procedure. It does the same process of addition and negation, but on a term-list level. This avoids the unnecessary step of creating intermediate polynomials just to subtract term lists.

### Ex. 2.95.

When we do this operation, we get the following result:

In a more conventional format, that is:

18954 | x ^{2} - |
37908 | x + |
1458 |

2197 | 2197 | 169 |

At first glance, that looks to be a jumble of almost random numbers. However, recall that we eliminated the reduction of rational values to simplest terms. If we reduce those fractions, we get something a little better:

1458 | x ^{2} - |
2916 | x + |
1458 |

169 | 169 | 169 |

The denominators all match, and if we compare 1458 and 2916, we find the second is twice the first. Considering the expected answer, we can restate the result as:

1458 | ( x ^{2} – 2 x + 1 ) |

169 |

It’s almost the answer we expected to see. It’s just scaled by the curious fraction 1458/169. So how did that get into the result? The answer is in the polynomial division algorithm. If we work it by hand, we notice something that occurs from the very first step.

The algorithm will divide the coefficients by each other, and if they don’t divide evenly, the result will be a rational number. When multiplied by the remaining terms and added, the denominator will be present in all of them. As the division proceeds, the leading coefficient of the divisor will be multiplied every time. Even if we were reducing fractions, that factor will be introduced at each step, and will not be reducible unless it somehow divides every term of the dividend.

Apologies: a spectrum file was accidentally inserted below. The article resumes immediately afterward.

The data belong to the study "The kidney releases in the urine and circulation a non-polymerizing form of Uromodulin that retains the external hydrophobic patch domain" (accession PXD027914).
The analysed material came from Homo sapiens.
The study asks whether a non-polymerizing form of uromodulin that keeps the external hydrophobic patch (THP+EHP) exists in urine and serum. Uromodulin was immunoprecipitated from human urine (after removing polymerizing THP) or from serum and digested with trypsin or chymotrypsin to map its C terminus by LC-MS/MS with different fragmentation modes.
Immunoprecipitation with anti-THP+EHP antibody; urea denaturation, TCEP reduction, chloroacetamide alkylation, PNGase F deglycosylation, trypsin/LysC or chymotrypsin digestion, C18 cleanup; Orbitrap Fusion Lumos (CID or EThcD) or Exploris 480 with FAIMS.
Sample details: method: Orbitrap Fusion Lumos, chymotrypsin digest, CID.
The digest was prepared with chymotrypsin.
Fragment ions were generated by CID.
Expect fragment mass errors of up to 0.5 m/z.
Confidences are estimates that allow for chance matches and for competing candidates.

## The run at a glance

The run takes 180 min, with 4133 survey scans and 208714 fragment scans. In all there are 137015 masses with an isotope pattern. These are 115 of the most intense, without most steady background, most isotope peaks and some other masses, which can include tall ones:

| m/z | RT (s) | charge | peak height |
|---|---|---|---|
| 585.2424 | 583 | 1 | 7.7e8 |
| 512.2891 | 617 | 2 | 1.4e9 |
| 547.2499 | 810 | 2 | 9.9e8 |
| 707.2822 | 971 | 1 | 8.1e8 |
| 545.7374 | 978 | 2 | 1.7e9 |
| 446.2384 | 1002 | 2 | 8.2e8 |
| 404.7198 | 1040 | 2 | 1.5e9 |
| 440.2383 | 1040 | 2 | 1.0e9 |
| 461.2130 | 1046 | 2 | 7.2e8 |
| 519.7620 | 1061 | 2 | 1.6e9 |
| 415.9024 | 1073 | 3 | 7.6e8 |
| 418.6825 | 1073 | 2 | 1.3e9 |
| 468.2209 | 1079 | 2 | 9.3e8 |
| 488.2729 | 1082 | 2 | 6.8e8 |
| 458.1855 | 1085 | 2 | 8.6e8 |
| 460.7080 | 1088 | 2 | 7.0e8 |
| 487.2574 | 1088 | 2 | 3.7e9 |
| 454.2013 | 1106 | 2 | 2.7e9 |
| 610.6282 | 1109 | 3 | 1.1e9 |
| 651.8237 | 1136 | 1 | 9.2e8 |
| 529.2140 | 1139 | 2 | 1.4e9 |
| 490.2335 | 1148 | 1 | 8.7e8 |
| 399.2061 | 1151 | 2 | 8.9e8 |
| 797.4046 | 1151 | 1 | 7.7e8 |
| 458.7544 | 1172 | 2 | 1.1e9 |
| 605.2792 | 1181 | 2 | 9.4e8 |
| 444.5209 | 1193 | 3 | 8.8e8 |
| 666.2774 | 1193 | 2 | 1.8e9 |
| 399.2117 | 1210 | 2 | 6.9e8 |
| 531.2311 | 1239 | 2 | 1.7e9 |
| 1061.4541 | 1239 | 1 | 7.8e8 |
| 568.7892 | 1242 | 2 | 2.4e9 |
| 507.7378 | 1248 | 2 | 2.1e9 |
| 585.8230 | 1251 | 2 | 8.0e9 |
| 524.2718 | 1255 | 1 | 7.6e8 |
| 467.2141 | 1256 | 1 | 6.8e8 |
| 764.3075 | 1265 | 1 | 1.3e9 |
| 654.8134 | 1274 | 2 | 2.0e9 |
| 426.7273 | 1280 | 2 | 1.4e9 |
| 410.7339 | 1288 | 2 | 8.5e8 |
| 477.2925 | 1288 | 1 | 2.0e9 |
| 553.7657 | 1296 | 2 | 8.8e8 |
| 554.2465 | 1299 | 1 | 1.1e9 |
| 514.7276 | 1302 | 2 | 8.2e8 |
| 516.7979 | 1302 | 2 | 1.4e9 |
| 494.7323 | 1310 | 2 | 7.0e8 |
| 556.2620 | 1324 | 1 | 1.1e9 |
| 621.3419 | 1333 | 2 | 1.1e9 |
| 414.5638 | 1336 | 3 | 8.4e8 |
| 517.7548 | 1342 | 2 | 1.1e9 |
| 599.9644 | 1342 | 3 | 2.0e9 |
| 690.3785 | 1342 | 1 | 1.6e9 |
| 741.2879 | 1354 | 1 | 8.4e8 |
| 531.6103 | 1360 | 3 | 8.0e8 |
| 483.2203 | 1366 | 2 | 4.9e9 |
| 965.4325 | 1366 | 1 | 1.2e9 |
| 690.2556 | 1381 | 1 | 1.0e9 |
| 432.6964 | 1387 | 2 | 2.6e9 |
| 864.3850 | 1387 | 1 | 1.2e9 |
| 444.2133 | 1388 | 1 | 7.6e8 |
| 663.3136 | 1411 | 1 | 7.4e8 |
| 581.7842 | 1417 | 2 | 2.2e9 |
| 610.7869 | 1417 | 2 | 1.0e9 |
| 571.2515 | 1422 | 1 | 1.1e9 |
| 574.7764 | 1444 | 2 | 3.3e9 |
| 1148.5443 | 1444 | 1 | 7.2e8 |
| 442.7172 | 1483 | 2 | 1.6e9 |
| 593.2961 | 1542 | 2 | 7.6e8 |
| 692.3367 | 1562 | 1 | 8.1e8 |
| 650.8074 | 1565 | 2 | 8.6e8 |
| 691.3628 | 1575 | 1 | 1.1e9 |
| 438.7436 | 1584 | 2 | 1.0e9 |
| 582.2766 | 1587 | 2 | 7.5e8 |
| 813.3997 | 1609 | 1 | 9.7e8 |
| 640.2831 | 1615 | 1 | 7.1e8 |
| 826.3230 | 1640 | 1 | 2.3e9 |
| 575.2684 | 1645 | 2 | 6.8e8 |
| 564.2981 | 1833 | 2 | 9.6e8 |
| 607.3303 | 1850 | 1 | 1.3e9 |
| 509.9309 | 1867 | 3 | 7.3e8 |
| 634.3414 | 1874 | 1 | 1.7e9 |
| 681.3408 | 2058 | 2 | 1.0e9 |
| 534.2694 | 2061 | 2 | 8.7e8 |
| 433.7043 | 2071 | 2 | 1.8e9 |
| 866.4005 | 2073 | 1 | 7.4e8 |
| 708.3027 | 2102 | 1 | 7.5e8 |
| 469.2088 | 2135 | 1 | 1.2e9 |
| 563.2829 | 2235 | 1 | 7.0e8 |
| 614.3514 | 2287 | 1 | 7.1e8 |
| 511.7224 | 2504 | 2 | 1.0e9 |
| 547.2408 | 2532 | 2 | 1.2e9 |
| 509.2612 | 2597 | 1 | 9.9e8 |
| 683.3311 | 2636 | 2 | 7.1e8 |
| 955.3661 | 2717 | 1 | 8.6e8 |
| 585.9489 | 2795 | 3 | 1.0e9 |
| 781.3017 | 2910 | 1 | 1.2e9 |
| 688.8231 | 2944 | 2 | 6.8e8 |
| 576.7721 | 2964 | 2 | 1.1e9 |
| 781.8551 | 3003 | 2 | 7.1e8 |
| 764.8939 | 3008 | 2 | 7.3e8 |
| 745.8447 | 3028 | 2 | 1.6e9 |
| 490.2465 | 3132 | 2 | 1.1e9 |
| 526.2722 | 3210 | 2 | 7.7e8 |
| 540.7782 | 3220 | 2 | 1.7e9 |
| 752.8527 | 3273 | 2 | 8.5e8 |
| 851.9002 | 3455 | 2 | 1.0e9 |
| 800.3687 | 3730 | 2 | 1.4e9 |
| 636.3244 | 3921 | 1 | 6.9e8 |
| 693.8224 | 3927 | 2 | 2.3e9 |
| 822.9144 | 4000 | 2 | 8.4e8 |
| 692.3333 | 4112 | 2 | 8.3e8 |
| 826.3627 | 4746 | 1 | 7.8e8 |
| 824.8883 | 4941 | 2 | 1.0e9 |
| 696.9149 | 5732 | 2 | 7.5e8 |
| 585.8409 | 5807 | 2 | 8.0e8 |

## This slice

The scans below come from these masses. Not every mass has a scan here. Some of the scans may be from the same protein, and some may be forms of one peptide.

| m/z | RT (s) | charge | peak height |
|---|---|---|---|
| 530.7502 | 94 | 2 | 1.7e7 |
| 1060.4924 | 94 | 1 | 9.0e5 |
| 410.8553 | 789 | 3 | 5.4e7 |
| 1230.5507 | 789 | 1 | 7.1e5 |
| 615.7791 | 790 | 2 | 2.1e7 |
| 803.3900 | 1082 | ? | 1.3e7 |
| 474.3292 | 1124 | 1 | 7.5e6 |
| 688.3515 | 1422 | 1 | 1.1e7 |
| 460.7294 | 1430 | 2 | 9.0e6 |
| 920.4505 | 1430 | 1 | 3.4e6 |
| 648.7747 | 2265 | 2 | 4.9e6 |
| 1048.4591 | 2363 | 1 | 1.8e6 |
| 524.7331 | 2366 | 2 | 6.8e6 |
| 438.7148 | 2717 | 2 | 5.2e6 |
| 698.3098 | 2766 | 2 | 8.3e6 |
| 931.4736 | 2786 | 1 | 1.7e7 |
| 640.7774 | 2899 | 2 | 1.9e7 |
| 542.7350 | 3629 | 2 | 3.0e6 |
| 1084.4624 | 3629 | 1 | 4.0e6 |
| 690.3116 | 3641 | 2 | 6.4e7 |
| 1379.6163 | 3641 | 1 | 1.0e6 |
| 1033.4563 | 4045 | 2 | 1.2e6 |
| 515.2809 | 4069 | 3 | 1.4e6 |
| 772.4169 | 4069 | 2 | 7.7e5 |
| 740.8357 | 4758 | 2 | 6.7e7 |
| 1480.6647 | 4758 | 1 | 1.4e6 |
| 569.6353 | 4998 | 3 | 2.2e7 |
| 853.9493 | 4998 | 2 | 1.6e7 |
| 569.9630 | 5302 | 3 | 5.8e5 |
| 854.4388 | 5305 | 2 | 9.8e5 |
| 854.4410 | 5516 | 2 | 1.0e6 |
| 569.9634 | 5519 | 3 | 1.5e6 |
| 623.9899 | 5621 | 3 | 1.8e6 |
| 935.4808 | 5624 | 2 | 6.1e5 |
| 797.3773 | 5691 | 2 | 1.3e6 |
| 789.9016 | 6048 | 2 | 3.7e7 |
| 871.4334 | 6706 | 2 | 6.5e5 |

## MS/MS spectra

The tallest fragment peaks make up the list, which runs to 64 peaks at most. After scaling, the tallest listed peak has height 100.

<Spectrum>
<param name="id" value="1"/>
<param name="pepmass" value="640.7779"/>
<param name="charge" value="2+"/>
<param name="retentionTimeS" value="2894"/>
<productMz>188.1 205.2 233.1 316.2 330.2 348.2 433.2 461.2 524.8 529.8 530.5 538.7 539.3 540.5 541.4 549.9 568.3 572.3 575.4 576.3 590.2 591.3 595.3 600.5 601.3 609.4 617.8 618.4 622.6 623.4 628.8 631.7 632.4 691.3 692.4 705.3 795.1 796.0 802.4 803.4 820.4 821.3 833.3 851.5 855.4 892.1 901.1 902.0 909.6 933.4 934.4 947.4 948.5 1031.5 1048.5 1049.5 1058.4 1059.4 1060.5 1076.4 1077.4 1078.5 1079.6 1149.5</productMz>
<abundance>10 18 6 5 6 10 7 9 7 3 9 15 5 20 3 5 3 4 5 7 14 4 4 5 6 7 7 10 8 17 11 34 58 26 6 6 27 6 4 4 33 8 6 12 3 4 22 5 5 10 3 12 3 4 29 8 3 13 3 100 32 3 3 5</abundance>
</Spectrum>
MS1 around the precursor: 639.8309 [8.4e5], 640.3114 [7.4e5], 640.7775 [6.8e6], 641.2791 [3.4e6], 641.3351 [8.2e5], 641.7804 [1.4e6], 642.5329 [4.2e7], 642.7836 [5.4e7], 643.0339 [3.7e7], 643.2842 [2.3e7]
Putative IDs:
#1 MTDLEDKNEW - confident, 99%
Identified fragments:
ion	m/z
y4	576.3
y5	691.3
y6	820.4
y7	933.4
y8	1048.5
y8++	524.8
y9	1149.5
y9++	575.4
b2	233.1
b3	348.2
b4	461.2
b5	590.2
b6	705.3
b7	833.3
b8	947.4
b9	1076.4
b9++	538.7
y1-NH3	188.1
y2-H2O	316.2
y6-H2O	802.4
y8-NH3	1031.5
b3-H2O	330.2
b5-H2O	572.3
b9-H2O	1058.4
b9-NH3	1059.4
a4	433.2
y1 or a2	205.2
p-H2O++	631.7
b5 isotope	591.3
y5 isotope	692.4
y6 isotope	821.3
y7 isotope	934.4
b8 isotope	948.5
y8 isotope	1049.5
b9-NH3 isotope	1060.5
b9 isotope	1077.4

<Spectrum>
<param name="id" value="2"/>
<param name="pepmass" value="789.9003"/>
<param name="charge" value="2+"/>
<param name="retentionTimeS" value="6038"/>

For polynomial division, the goal is not to produce integer results, but merely to eliminate the leading term by subtraction. It’s interesting to note that while this algorithm resembles the traditional long division algorithm, it works subtly differently, since we are not always able — or even trying — to select values that give us integers in the quotient. We can only eliminate the leading term of the dividend using the leading term of the divisor, and we do so using the reciprocal of their coefficients.

By way of comparison, look at the difference in results if we worked in this fashion on a decimal value, treating it as a polynomial (effectively with *x* = 10):

The result is string of strange fractions. They do in fact sum to the proper quotient of 211 (despite the ‘remainder’). It looks to be just as much a mess as the GCD result, as it has the same sort of built-up fraction. But it is still the correct value, as can be seen if we sum all the fractions in the answer up. Similarly, as long as our system can store fractions properly, the calculated GCD result from the arithmetic system would indeed divide the two polynomials. Nothing actually is wrong with the division of polynomials. The problem goes a bit deeper than that.

The real issue is, just what does the ‘Greatest’ part of ‘Greatest Common Divisor’ mean when applied to polynomials? In case you have’t thought about it, there is actually no way to order all the polynomials, so we can’t simply select the ‘largest’ polynomial from the set of those that divide two others. Two polynomials cannot be reliably compared in the same way two integers can. We therefore need to have a proper definition of what GCD really means here. The text glosses this by stating “the notion” of the GCD makes sense for polynomials (which it does), but only somewhat circularly implies that the GCD might have been the result produced by Euclid’s algorithm.

A proper definition of the GCD for the polynomials This definition applies to a broader class uses two rules, along with a strict definition of what division means.

By saying ‘**A** divides **B**’ what we mean is that there exists **Q** such that **B** = **A** * **Q**.